So doesn’t it make sense to use all the latest advice from the heart of science to grow your willpower and find more happiness too?

Are you a willpower wimp like me?  Or have you already discovered the secrets of willpower yourself.  Confess and share in the comments.  Remember, you are not alone!

Thank you to TLC book tours for the opportunity to review this book.

If you liked this article, please share the link with others.  Thank you! You can also connect with me on Google+ or the Always Well Within Facebook Page.  With love, Sandra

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15 Comments

  1. I feel I have found both the limits of willpower, and the freedom of submission. The ultimate end of will is either killing or healing. Submission to a higher power within provides a rudder with which to navigate the passages of morality. Good work, Sandra!

    • Mike,

      Willpower does have its limit. I’m glad you mention that here. In Chinese medicine, we can imbalance the kidneys if we overuse the will power. Excellent, point.

  2. Great review, Sandra–I’ve just put in a request for it from the library. I’m a willpower burnout, and would love to rebuild it for the way I live now, and for what I need now. The glucose/willpower connection is especially intriguing.

    • That’s interesting, Meg, as I would have assume you are a paragon of will power. But it just goes to show you, we think everyone else has but the truth is most people haven’t mastered it. The research on glucose and willpower is interesting and useful to know.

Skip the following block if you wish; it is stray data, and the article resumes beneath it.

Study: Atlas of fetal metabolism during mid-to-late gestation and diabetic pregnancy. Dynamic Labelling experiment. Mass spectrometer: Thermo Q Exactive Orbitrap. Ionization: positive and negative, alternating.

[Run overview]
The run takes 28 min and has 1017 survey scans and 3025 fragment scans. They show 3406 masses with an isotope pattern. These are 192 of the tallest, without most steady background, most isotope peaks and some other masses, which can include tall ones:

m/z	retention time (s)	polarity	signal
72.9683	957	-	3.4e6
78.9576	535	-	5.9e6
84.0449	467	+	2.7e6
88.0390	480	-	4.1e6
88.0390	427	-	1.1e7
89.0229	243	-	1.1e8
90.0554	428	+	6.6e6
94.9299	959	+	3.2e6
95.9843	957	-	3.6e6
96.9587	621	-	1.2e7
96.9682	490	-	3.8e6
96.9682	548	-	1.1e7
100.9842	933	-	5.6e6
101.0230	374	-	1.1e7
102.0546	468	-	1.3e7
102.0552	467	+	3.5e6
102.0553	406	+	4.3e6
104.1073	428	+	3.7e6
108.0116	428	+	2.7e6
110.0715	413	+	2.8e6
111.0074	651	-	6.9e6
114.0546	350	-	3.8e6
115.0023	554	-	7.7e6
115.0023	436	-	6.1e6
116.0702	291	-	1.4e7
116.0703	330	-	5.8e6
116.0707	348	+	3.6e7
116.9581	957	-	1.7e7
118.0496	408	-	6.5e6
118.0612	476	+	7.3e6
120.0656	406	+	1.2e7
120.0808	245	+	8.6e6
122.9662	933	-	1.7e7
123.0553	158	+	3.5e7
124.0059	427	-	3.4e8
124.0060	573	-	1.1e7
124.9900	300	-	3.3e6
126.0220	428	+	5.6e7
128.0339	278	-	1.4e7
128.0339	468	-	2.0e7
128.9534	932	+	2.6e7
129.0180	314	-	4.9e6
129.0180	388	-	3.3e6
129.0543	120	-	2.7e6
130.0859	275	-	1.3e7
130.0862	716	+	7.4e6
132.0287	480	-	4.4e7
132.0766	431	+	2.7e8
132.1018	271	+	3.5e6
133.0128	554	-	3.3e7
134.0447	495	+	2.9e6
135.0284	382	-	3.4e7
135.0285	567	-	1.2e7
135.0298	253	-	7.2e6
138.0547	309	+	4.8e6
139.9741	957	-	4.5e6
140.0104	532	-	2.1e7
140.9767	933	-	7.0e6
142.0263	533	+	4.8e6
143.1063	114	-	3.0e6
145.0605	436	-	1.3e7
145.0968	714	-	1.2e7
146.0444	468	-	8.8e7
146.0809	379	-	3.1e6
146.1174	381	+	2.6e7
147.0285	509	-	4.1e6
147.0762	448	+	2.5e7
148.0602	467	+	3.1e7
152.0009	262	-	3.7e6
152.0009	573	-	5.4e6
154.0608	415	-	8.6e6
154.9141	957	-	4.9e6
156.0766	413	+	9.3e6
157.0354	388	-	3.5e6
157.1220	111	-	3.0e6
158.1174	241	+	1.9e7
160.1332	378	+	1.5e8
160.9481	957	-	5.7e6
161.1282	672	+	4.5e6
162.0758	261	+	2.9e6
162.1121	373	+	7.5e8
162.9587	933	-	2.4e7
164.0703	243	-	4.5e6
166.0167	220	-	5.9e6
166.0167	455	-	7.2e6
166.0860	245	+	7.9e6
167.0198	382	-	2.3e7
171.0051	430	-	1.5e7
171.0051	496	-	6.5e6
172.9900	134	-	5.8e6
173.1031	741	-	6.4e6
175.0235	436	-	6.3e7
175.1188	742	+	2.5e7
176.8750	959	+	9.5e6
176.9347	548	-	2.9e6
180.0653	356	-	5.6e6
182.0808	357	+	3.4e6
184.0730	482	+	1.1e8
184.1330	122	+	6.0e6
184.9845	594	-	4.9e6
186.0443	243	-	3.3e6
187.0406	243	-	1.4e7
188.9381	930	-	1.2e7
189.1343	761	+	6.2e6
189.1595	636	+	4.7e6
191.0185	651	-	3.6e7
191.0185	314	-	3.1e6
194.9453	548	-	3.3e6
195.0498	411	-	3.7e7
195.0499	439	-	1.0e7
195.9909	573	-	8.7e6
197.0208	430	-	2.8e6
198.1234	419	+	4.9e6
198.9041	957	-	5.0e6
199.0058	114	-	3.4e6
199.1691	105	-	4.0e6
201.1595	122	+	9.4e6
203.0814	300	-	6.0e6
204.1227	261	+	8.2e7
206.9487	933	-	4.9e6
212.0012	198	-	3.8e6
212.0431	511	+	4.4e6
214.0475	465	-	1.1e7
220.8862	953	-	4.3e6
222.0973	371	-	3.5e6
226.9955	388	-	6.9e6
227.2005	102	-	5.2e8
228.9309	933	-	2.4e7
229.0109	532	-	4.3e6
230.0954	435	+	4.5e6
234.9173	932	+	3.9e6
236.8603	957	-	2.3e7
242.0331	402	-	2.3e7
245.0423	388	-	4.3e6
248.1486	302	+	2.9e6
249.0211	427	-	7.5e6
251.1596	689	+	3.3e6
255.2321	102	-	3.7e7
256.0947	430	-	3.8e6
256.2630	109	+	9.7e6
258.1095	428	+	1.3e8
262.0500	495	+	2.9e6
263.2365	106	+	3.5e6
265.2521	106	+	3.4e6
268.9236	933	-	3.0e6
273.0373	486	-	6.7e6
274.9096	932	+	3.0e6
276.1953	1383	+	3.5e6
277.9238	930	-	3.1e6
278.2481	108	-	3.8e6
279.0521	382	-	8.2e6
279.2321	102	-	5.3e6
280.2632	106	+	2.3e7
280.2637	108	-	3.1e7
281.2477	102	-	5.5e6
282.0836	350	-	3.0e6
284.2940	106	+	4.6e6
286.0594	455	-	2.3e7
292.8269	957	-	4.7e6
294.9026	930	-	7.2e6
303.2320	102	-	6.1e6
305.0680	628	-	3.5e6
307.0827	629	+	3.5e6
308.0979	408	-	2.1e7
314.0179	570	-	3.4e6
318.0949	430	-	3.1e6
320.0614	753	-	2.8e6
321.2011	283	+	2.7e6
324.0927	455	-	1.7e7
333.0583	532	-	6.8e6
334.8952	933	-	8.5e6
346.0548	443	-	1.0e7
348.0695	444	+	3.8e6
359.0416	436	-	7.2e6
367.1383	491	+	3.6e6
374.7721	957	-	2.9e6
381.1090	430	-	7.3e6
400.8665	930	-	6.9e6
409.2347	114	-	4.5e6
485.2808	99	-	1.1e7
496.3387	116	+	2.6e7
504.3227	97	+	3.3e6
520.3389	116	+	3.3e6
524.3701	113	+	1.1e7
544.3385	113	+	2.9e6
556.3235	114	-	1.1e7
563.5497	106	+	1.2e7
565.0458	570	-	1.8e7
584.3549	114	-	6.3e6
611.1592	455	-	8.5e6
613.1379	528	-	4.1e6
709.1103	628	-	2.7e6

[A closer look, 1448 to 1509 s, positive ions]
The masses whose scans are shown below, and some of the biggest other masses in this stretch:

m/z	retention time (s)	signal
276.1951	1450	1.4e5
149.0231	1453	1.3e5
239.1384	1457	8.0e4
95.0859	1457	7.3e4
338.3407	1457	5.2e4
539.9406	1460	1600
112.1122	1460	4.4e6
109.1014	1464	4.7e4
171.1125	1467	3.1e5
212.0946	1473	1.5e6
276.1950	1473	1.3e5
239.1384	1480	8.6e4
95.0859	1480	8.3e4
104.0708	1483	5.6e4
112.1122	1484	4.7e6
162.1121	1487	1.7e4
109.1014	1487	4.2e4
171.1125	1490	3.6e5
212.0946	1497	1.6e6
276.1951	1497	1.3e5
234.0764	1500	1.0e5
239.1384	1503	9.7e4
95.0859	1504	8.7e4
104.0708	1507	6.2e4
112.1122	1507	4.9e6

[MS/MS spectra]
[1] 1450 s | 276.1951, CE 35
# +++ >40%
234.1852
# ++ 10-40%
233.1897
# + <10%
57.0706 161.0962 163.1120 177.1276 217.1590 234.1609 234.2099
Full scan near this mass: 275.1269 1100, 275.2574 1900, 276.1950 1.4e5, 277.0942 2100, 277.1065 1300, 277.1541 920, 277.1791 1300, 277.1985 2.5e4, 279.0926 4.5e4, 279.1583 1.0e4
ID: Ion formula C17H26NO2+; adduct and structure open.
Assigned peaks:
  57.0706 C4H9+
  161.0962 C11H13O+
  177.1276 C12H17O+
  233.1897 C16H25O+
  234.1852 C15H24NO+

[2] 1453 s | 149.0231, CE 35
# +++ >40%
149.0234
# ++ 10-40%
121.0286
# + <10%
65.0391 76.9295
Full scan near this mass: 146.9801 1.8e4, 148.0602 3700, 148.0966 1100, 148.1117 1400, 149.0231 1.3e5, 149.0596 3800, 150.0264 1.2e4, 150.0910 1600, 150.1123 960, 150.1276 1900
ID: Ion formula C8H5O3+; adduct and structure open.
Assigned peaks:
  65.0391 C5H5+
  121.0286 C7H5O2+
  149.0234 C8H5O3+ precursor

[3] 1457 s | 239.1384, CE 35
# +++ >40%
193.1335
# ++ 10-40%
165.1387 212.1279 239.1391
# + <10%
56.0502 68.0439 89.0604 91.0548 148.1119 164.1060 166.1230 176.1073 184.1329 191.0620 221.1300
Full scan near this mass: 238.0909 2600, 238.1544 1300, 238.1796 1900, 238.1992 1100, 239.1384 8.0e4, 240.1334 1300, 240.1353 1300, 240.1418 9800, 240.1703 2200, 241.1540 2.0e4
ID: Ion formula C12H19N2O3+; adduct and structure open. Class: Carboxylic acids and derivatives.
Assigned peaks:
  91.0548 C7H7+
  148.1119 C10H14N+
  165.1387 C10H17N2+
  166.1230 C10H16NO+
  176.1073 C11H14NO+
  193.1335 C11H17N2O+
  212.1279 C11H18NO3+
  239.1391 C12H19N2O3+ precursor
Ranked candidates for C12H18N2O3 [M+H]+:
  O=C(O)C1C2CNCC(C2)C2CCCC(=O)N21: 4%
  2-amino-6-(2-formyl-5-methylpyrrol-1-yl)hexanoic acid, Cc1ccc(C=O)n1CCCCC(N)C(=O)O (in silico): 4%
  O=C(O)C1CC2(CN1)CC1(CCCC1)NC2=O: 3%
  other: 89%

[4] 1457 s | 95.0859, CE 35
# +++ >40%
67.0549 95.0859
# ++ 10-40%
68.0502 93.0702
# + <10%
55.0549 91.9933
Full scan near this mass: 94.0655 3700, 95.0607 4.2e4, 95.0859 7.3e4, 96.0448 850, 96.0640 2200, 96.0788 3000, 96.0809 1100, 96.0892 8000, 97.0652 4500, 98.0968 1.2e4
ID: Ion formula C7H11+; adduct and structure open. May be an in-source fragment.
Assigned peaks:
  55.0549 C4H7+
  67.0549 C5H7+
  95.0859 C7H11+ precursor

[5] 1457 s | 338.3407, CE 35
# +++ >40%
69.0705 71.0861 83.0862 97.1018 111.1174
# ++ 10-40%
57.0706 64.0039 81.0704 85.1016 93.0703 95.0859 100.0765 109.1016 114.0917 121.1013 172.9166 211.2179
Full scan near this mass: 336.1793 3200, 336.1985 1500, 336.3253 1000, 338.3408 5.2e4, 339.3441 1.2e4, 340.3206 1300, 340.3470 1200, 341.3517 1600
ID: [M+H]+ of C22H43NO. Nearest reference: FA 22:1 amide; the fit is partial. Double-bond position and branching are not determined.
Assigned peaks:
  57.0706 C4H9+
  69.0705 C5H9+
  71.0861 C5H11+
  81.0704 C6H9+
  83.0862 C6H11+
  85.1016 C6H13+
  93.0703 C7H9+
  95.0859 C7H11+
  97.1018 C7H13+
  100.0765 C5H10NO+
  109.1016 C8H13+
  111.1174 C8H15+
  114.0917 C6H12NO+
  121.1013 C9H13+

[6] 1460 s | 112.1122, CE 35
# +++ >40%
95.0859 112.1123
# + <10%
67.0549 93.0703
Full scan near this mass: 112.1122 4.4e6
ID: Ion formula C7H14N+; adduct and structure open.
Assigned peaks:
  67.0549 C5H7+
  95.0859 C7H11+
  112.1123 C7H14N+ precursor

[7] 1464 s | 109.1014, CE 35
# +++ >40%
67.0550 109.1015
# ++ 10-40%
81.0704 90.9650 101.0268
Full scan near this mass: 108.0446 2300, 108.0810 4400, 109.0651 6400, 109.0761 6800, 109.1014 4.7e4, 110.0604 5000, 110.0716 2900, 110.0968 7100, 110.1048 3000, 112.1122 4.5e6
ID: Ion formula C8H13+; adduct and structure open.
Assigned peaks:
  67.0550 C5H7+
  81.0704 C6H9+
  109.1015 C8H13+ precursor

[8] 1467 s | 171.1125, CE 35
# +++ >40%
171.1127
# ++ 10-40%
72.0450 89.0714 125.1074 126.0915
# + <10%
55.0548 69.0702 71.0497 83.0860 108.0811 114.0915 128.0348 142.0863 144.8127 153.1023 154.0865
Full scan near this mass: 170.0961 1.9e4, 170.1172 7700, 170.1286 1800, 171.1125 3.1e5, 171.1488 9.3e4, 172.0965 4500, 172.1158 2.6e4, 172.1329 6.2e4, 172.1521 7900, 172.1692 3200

3. Great review and explanation of willpower. Sounds like one I need to read!

    I know from personal experience that you can increase and strengthen willpower. I have. It is interesting to see the four different kinds. I think, they tend to all overlap. I want to learn more. The benefits do spill over into all areas of life!

    • Yes, I think this is the type of book that you would happily devour! It helps to hear your positive experience increasing and strengthening will power. There is a way!

  4. Great review. And it sounds like an interesting book! Unfortunately I’m not a fan of the word “control”. It makes me uncomfortable. I rebel against consistency and regularity, perhaps that is a weakness of mine. I guess instead of willpower itself, I prefer to ask Why? Why do you need control? If your lack of self-control is causing problems, that would be a good reason to implement more willpower. If it’s not causing problems, I don’t see the need for more willpower. I’m not one for artificial order 😛 If something needs to be done, then it needs to be done.

    Willpower could be strengthened through greater self-esteem, greater self-love. I feel like that should be the focus, embracing one’s authenticity, which will naturally lead to the necessary willpower of making your life more grounded + authentic.